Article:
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In the Cold War years, there was a tremendous surge in right-wing broadcasting in America. Hendershot explains how radio and TV extremists feigned a "balanced" presentation of their ideas in the 1950s; in the 60s, those same broadcasters switched to an overtly right-wing line. Ultraconservative broadcasting was eventually shut down by the IRS, citizen activists, and the FCC. The Fairness Doctrine was the most powerful tool used against the extremists, and, thus, right-wing broadcasting was reborn when Reagan suspended the doctrine in 1987, enabling the rise of Rush Limbaugh, and Fox News shortly thereafter. Hendershot's work thus provides useful context for understanding not only the history of the conservative movement but also the contemporary landscape.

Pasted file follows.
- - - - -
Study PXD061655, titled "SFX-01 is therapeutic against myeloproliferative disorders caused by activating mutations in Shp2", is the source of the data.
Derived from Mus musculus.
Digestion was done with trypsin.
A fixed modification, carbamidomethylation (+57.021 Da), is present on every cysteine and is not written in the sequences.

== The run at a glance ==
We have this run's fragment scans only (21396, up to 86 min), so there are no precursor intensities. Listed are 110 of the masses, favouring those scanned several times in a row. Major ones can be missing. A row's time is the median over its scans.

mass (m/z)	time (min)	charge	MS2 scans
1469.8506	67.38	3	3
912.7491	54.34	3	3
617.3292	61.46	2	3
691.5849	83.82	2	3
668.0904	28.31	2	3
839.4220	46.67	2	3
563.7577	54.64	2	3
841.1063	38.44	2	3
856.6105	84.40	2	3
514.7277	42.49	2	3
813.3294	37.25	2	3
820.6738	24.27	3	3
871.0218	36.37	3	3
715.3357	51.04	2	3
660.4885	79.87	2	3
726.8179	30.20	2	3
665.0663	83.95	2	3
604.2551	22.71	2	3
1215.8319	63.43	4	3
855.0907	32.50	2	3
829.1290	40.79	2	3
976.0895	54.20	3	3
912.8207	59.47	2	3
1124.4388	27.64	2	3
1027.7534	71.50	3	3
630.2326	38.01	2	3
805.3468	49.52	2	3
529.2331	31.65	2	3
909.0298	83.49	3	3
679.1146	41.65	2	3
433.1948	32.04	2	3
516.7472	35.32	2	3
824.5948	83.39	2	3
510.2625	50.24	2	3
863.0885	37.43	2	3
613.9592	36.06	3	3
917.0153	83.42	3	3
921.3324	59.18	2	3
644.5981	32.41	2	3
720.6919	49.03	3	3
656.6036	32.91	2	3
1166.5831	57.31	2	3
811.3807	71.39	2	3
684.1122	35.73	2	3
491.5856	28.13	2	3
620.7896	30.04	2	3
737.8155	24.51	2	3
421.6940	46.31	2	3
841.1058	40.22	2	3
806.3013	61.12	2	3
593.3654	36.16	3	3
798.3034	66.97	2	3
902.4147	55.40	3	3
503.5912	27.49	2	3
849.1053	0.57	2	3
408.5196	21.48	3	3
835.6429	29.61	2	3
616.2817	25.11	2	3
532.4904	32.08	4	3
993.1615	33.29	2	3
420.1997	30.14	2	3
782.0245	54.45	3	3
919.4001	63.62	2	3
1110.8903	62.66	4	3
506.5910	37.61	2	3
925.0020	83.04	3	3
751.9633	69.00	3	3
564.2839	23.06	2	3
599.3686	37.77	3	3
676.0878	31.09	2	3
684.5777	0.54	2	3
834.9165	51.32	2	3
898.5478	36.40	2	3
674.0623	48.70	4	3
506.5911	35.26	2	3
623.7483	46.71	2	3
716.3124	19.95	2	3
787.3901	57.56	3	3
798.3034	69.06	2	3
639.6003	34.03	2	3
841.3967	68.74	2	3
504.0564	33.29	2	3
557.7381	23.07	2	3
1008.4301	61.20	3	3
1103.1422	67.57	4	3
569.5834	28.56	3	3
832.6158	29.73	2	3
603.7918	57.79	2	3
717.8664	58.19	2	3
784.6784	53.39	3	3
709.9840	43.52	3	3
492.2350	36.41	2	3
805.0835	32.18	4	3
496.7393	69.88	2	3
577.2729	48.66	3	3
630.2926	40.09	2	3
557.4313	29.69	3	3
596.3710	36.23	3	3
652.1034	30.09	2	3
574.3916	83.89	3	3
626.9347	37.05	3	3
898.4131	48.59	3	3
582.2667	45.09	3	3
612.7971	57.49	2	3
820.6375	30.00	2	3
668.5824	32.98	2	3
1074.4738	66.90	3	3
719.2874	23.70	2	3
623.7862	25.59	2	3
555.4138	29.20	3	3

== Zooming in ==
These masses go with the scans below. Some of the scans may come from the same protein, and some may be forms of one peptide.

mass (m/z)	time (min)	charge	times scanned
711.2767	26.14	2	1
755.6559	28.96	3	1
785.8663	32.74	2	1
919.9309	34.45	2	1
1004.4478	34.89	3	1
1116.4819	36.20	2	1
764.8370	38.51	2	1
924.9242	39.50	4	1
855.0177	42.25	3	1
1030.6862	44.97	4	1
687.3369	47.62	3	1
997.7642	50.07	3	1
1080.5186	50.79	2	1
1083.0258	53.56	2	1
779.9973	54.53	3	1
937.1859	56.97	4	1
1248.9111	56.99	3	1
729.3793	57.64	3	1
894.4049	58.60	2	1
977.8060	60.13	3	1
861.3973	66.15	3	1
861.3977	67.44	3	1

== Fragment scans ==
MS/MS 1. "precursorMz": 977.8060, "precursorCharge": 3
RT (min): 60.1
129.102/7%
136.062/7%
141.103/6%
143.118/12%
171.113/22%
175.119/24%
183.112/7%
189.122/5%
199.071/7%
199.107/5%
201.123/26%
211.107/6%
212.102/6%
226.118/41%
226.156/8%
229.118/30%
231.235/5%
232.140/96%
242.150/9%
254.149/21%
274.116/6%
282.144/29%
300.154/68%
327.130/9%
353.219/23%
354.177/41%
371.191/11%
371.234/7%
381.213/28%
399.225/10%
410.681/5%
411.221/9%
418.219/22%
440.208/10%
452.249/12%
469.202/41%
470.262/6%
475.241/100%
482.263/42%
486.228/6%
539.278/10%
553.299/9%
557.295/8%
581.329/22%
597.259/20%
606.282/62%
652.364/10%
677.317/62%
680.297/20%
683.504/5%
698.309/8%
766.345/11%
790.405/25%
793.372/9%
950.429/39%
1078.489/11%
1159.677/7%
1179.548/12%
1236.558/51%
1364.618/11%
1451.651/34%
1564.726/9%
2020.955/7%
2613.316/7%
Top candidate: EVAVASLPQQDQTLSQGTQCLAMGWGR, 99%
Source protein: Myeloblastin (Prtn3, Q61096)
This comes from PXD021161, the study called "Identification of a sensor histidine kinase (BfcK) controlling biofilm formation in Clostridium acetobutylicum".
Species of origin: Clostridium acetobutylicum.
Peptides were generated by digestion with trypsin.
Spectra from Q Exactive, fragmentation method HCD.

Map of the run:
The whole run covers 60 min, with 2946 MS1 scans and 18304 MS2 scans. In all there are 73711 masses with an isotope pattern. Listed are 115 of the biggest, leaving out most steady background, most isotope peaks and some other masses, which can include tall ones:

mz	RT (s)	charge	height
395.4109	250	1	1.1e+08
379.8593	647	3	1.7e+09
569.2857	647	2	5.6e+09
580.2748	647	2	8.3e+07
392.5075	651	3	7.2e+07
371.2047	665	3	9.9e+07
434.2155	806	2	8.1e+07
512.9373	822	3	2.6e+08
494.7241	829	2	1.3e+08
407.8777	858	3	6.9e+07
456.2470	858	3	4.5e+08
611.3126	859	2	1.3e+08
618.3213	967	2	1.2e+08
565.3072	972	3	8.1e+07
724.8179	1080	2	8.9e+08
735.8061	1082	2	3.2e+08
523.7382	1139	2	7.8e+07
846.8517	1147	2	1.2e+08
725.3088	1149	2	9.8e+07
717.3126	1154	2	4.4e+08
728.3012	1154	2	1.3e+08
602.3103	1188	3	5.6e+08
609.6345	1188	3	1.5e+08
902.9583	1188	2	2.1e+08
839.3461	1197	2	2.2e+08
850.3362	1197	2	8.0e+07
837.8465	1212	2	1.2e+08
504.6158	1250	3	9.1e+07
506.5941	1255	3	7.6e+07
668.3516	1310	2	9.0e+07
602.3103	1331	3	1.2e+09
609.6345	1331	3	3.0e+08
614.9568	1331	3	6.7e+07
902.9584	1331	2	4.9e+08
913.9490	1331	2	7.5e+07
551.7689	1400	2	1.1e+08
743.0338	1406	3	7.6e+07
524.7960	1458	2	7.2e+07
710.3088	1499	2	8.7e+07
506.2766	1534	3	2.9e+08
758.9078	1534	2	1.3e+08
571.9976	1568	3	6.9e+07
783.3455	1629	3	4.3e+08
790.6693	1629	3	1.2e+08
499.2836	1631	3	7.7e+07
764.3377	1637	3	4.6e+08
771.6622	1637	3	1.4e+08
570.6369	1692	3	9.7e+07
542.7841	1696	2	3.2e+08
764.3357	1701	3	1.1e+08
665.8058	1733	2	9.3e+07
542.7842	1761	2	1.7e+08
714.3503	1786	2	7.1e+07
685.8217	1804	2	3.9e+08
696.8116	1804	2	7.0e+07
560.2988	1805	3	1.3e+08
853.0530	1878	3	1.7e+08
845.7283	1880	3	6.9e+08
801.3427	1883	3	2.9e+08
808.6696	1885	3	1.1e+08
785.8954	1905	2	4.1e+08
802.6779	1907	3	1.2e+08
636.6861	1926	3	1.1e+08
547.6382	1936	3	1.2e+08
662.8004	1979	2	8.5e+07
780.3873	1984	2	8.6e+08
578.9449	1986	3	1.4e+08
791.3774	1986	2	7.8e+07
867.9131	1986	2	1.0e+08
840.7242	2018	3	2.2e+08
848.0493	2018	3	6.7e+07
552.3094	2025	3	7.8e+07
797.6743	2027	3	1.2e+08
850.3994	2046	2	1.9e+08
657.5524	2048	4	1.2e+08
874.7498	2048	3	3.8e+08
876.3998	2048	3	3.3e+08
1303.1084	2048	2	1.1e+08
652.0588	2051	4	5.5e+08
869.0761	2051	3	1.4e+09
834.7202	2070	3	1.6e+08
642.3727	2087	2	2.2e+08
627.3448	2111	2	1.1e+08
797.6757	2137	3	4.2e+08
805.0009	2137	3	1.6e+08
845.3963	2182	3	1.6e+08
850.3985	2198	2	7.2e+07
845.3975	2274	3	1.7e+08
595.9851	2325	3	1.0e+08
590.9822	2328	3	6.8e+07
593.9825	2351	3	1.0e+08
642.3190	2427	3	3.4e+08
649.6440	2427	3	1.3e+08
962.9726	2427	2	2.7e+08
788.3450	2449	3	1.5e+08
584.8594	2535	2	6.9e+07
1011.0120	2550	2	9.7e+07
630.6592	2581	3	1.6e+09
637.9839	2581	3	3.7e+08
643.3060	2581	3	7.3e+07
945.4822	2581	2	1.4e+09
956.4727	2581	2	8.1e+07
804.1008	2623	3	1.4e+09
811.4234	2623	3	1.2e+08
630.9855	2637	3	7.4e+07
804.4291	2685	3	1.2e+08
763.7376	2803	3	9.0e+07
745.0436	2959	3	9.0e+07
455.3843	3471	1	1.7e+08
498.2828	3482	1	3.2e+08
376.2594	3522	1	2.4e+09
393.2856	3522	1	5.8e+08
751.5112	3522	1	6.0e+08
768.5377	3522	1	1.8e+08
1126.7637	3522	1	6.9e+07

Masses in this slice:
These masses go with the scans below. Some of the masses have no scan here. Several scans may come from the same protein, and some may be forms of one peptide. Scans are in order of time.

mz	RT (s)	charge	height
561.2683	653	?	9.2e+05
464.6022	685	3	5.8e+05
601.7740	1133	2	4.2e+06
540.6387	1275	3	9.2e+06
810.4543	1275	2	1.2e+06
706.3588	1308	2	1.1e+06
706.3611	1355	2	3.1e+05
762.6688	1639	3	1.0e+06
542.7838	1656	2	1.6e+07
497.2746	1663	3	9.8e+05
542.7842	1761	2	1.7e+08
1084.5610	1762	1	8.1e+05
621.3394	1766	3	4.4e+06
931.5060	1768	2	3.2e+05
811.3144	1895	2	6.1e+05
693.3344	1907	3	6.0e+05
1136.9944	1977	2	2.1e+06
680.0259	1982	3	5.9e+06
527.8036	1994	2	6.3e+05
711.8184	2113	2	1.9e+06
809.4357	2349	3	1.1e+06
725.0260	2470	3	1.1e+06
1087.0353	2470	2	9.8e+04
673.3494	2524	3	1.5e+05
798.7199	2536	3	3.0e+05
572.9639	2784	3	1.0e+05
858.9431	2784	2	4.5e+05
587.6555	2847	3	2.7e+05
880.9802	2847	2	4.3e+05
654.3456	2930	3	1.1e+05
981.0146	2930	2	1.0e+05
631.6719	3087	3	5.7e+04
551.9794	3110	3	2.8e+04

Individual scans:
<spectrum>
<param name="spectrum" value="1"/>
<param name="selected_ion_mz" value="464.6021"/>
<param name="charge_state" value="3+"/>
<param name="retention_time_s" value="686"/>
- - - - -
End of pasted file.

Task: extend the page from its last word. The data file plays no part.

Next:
Heather Hendershot's research centers on regulation, censorship, FCC policy, and conservative media and political movements. She is the editor of Nickelodeon Nation: The History, Politics and Economics of America's Only TV Channel for Kids and the author of Saturday Morning Censors: Television Regulation before the V-Chip, Shaking the World for Jesus: Media and Conservative Evangelical Culture, and What's Fair on the Air? Cold War Right-Wing Broadcasting and the Public Interest. She is also editor of Cinema Journal, the official publication of the Society for Cinema and Media Studies.